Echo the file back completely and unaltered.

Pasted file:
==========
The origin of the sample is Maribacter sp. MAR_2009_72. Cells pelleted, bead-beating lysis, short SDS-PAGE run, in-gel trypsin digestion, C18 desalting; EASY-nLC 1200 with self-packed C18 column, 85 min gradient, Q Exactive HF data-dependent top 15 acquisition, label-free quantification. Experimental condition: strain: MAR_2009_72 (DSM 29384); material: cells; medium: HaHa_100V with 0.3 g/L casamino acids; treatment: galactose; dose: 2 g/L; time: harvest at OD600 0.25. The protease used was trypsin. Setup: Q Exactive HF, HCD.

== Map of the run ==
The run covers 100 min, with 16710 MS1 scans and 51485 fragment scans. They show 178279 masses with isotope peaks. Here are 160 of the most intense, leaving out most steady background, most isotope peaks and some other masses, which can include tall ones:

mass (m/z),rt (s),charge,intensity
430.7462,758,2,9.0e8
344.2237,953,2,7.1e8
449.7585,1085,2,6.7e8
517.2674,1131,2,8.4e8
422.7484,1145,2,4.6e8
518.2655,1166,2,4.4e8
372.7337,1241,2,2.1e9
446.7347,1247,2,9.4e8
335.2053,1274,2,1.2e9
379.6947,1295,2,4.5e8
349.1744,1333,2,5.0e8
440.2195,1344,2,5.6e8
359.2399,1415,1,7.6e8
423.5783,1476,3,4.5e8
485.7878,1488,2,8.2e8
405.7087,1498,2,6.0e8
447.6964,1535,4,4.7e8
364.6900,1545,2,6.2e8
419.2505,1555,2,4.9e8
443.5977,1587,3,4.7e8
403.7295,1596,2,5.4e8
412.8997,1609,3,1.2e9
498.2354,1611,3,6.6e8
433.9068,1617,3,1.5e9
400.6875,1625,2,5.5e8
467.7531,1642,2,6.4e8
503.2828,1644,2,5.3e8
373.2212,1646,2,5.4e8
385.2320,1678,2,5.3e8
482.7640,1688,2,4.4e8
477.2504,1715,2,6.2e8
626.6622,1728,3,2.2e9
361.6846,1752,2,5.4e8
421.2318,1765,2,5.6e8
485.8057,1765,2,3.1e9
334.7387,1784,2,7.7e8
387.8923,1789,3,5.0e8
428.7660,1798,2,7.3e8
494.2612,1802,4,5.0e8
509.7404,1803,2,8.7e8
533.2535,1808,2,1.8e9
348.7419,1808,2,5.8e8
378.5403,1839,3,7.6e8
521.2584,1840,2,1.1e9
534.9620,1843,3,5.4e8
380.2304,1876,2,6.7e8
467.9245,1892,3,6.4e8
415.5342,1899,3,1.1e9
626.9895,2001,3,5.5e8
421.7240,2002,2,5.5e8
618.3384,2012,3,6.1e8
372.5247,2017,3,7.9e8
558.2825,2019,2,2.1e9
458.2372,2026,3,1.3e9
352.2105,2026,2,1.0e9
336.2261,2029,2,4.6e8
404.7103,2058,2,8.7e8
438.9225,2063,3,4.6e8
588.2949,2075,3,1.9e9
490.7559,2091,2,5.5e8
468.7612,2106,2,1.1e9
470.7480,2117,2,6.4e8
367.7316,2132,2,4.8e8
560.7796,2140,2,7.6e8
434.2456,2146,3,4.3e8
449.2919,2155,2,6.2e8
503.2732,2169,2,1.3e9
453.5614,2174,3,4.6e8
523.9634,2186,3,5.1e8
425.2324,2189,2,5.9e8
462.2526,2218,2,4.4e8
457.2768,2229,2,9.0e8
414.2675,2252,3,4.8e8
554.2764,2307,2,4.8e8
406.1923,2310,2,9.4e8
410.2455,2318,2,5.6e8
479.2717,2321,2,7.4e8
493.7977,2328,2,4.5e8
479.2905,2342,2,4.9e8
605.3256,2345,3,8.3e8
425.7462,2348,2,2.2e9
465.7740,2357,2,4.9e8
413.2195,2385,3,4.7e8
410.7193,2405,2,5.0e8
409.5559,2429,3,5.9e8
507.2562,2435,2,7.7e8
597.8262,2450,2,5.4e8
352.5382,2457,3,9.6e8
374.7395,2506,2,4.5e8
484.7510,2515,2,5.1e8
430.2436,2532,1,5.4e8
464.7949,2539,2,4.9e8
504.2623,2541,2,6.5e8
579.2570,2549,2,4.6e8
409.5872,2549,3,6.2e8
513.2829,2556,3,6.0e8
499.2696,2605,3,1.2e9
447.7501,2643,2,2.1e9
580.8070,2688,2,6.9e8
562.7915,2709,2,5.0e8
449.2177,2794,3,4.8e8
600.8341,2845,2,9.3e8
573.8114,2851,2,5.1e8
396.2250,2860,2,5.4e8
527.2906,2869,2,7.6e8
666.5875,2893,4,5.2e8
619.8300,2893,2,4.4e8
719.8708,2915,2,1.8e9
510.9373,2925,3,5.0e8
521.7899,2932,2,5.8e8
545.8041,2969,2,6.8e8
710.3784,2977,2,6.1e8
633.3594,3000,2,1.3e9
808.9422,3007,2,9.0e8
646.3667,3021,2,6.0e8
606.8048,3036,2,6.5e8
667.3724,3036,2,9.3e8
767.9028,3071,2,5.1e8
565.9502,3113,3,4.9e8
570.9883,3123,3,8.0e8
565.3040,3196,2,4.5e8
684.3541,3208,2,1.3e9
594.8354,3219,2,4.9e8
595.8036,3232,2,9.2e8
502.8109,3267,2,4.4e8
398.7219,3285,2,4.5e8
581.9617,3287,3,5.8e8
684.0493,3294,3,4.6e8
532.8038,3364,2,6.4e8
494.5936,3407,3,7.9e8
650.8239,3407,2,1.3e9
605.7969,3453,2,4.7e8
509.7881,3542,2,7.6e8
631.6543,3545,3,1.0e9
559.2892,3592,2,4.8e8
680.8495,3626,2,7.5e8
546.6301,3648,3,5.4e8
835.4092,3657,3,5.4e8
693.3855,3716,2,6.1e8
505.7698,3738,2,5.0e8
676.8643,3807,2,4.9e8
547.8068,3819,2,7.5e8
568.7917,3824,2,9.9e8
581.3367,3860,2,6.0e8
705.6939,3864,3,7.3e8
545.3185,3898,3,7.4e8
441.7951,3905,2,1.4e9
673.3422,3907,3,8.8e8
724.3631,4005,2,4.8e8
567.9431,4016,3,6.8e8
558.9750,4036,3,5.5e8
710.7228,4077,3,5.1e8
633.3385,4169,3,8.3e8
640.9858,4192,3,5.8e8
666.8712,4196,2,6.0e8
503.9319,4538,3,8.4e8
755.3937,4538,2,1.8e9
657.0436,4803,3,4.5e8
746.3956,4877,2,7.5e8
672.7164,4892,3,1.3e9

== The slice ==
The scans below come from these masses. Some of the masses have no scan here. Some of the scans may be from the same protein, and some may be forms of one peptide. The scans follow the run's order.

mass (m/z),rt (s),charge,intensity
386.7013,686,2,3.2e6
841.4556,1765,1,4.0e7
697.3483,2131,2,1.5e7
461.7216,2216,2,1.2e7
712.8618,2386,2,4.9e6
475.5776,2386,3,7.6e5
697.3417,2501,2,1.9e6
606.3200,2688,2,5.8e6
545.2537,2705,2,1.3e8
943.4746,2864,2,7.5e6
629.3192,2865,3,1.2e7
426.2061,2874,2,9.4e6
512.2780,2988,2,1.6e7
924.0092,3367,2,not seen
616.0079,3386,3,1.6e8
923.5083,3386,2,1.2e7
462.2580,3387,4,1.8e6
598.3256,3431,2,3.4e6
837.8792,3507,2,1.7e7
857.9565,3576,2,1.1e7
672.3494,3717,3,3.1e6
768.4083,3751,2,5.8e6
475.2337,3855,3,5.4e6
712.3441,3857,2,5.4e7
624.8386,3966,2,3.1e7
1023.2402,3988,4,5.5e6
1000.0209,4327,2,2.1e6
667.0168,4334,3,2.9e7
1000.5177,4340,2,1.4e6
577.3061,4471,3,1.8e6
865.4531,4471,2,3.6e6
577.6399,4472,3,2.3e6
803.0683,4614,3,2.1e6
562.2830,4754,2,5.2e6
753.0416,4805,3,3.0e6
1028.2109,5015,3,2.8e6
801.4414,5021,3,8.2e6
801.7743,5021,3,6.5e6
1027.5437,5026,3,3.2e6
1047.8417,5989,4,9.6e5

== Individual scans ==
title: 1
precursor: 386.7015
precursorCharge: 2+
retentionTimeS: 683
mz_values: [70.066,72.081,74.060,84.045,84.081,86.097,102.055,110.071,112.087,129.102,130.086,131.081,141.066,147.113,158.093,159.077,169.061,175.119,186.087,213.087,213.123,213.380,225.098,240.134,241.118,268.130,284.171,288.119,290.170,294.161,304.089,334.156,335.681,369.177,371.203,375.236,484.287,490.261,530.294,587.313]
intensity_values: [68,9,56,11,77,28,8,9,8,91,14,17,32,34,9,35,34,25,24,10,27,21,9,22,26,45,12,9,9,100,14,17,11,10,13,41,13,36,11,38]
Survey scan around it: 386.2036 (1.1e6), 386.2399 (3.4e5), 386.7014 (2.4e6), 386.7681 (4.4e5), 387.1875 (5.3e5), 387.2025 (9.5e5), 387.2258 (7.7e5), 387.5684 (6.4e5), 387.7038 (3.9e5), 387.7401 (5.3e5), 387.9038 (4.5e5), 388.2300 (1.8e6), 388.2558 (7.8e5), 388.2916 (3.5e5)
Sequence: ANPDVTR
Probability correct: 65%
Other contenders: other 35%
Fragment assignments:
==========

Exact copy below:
The origin of the sample is Maribacter sp. MAR_2009_72. Cells pelleted, bead-beating lysis, short SDS-PAGE run, in-gel trypsin digestion, C18 desalting; EASY-nLC 1200 with self-packed C18 column, 85 min gradient, Q Exactive HF data-dependent top 15 acquisition, label-free quantification. Experimental condition: strain: MAR_2009_72 (DSM 29384); material: cells; medium: HaHa_100V with 0.3 g/L casamino acids; treatment: galactose; dose: 2 g/L; time: harvest at OD600 0.25. The protease used was trypsin. Setup: Q Exactive HF, HCD.

== Map of the run ==
The run covers 100 min, with 16710 MS1 scans and 51485 fragment scans. They show 178279 masses with isotope peaks. Here are 160 of the most intense, leaving out most steady background, most isotope peaks and some other masses, which can include tall ones:

mass (m/z),rt (s),charge,intensity
430.7462,758,2,9.0e8
344.2237,953,2,7.1e8
449.7585,1085,2,6.7e8
517.2674,1131,2,8.4e8
422.7484,1145,2,4.6e8
518.2655,1166,2,4.4e8
372.7337,1241,2,2.1e9
446.7347,1247,2,9.4e8
335.2053,1274,2,1.2e9
379.6947,1295,2,4.5e8
349.1744,1333,2,5.0e8
440.2195,1344,2,5.6e8
359.2399,1415,1,7.6e8
423.5783,1476,3,4.5e8
485.7878,1488,2,8.2e8
405.7087,1498,2,6.0e8
447.6964,1535,4,4.7e8
364.6900,1545,2,6.2e8
419.2505,1555,2,4.9e8
443.5977,1587,3,4.7e8
403.7295,1596,2,5.4e8
412.8997,1609,3,1.2e9
498.2354,1611,3,6.6e8
433.9068,1617,3,1.5e9
400.6875,1625,2,5.5e8
467.7531,1642,2,6.4e8
503.2828,1644,2,5.3e8
373.2212,1646,2,5.4e8
385.2320,1678,2,5.3e8
482.7640,1688,2,4.4e8
477.2504,1715,2,6.2e8
626.6622,1728,3,2.2e9
361.6846,1752,2,5.4e8
421.2318,1765,2,5.6e8
485.8057,1765,2,3.1e9
334.7387,1784,2,7.7e8
387.8923,1789,3,5.0e8
428.7660,1798,2,7.3e8
494.2612,1802,4,5.0e8
509.7404,1803,2,8.7e8
533.2535,1808,2,1.8e9
348.7419,1808,2,5.8e8
378.5403,1839,3,7.6e8
521.2584,1840,2,1.1e9
534.9620,1843,3,5.4e8
380.2304,1876,2,6.7e8
467.9245,1892,3,6.4e8
415.5342,1899,3,1.1e9
626.9895,2001,3,5.5e8
421.7240,2002,2,5.5e8
618.3384,2012,3,6.1e8
372.5247,2017,3,7.9e8
558.2825,2019,2,2.1e9
458.2372,2026,3,1.3e9
352.2105,2026,2,1.0e9
336.2261,2029,2,4.6e8
404.7103,2058,2,8.7e8
438.9225,2063,3,4.6e8
588.2949,2075,3,1.9e9
490.7559,2091,2,5.5e8
468.7612,2106,2,1.1e9
470.7480,2117,2,6.4e8
367.7316,2132,2,4.8e8
560.7796,2140,2,7.6e8
434.2456,2146,3,4.3e8
449.2919,2155,2,6.2e8
503.2732,2169,2,1.3e9
453.5614,2174,3,4.6e8
523.9634,2186,3,5.1e8
425.2324,2189,2,5.9e8
462.2526,2218,2,4.4e8
457.2768,2229,2,9.0e8
414.2675,2252,3,4.8e8
554.2764,2307,2,4.8e8
406.1923,2310,2,9.4e8
410.2455,2318,2,5.6e8
479.2717,2321,2,7.4e8
493.7977,2328,2,4.5e8
479.2905,2342,2,4.9e8
605.3256,2345,3,8.3e8
425.7462,2348,2,2.2e9
465.7740,2357,2,4.9e8
413.2195,2385,3,4.7e8
410.7193,2405,2,5.0e8
409.5559,2429,3,5.9e8
507.2562,2435,2,7.7e8
597.8262,2450,2,5.4e8
352.5382,2457,3,9.6e8
374.7395,2506,2,4.5e8
484.7510,2515,2,5.1e8
430.2436,2532,1,5.4e8
464.7949,2539,2,4.9e8
504.2623,2541,2,6.5e8
579.2570,2549,2,4.6e8
409.5872,2549,3,6.2e8
513.2829,2556,3,6.0e8
499.2696,2605,3,1.2e9
447.7501,2643,2,2.1e9
580.8070,2688,2,6.9e8
562.7915,2709,2,5.0e8
449.2177,2794,3,4.8e8
600.8341,2845,2,9.3e8
573.8114,2851,2,5.1e8
396.2250,2860,2,5.4e8
527.2906,2869,2,7.6e8
666.5875,2893,4,5.2e8
619.8300,2893,2,4.4e8
719.8708,2915,2,1.8e9
510.9373,2925,3,5.0e8
521.7899,2932,2,5.8e8
545.8041,2969,2,6.8e8
710.3784,2977,2,6.1e8
633.3594,3000,2,1.3e9
808.9422,3007,2,9.0e8
646.3667,3021,2,6.0e8
606.8048,3036,2,6.5e8
667.3724,3036,2,9.3e8
767.9028,3071,2,5.1e8
565.9502,3113,3,4.9e8
570.9883,3123,3,8.0e8
565.3040,3196,2,4.5e8
684.3541,3208,2,1.3e9
594.8354,3219,2,4.9e8
595.8036,3232,2,9.2e8
502.8109,3267,2,4.4e8
398.7219,3285,2,4.5e8
581.9617,3287,3,5.8e8
684.0493,3294,3,4.6e8
532.8038,3364,2,6.4e8
494.5936,3407,3,7.9e8
650.8239,3407,2,1.3e9
605.7969,3453,2,4.7e8
509.7881,3542,2,7.6e8
631.6543,3545,3,1.0e9
559.2892,3592,2,4.8e8
680.8495,3626,2,7.5e8
546.6301,3648,3,5.4e8
835.4092,3657,3,5.4e8
693.3855,3716,2,6.1e8
505.7698,3738,2,5.0e8
676.8643,3807,2,4.9e8
547.8068,3819,2,7.5e8
568.7917,3824,2,9.9e8
581.3367,3860,2,6.0e8
705.6939,3864,3,7.3e8
545.3185,3898,3,7.4e8
441.7951,3905,2,1.4e9
673.3422,3907,3,8.8e8
724.3631,4005,2,4.8e8
567.9431,4016,3,6.8e8
558.9750,4036,3,5.5e8
710.7228,4077,3,5.1e8
633.3385,4169,3,8.3e8
640.9858,4192,3,5.8e8
666.8712,4196,2,6.0e8
503.9319,4538,3,8.4e8
755.3937,4538,2,1.8e9
657.0436,4803,3,4.5e8
746.3956,4877,2,7.5e8
672.7164,4892,3,1.3e9

== The slice ==
The scans below come from these masses. Some of the masses have no scan here. Some of the scans may be from the same protein, and some may be forms of one peptide. The scans follow the run's order.

mass (m/z),rt (s),charge,intensity
386.7013,686,2,3.2e6
841.4556,1765,1,4.0e7
697.3483,2131,2,1.5e7
461.7216,2216,2,1.2e7
712.8618,2386,2,4.9e6
475.5776,2386,3,7.6e5
697.3417,2501,2,1.9e6
606.3200,2688,2,5.8e6
545.2537,2705,2,1.3e8
943.4746,2864,2,7.5e6
629.3192,2865,3,1.2e7
426.2061,2874,2,9.4e6
512.2780,2988,2,1.6e7
924.0092,3367,2,not seen
616.0079,3386,3,1.6e8
923.5083,3386,2,1.2e7
462.2580,3387,4,1.8e6
598.3256,3431,2,3.4e6
837.8792,3507,2,1.7e7
857.9565,3576,2,1.1e7
672.3494,3717,3,3.1e6
768.4083,3751,2,5.8e6
475.2337,3855,3,5.4e6
712.3441,3857,2,5.4e7
624.8386,3966,2,3.1e7
1023.2402,3988,4,5.5e6
1000.0209,4327,2,2.1e6
667.0168,4334,3,2.9e7
1000.5177,4340,2,1.4e6
577.3061,4471,3,1.8e6
865.4531,4471,2,3.6e6
577.6399,4472,3,2.3e6
803.0683,4614,3,2.1e6
562.2830,4754,2,5.2e6
753.0416,4805,3,3.0e6
1028.2109,5015,3,2.8e6
801.4414,5021,3,8.2e6
801.7743,5021,3,6.5e6
1027.5437,5026,3,3.2e6
1047.8417,5989,4,9.6e5

== Individual scans ==
title: 1
precursor: 386.7015
precursorCharge: 2+
retentionTimeS: 683
mz_values: [70.066,72.081,74.060,84.045,84.081,86.097,102.055,110.071,112.087,129.102,130.086,131.081,141.066,147.113,158.093,159.077,169.061,175.119,186.087,213.087,213.123,213.380,225.098,240.134,241.118,268.130,284.171,288.119,290.170,294.161,304.089,334.156,335.681,369.177,371.203,375.236,484.287,490.261,530.294,587.313]
intensity_values: [68,9,56,11,77,28,8,9,8,91,14,17,32,34,9,35,34,25,24,10,27,21,9,22,26,45,12,9,9,100,14,17,11,10,13,41,13,36,11,38]
Survey scan around it: 386.2036 (1.1e6), 386.2399 (3.4e5), 386.7014 (2.4e6), 386.7681 (4.4e5), 387.1875 (5.3e5), 387.2025 (9.5e5), 387.2258 (7.7e5), 387.5684 (6.4e5), 387.7038 (3.9e5), 387.7401 (5.3e5), 387.9038 (4.5e5), 388.2300 (1.8e6), 388.2558 (7.8e5), 388.2916 (3.5e5)
Sequence: ANPDVTR
Probability correct: 65%
Other contenders: other 35%
Fragment assignments: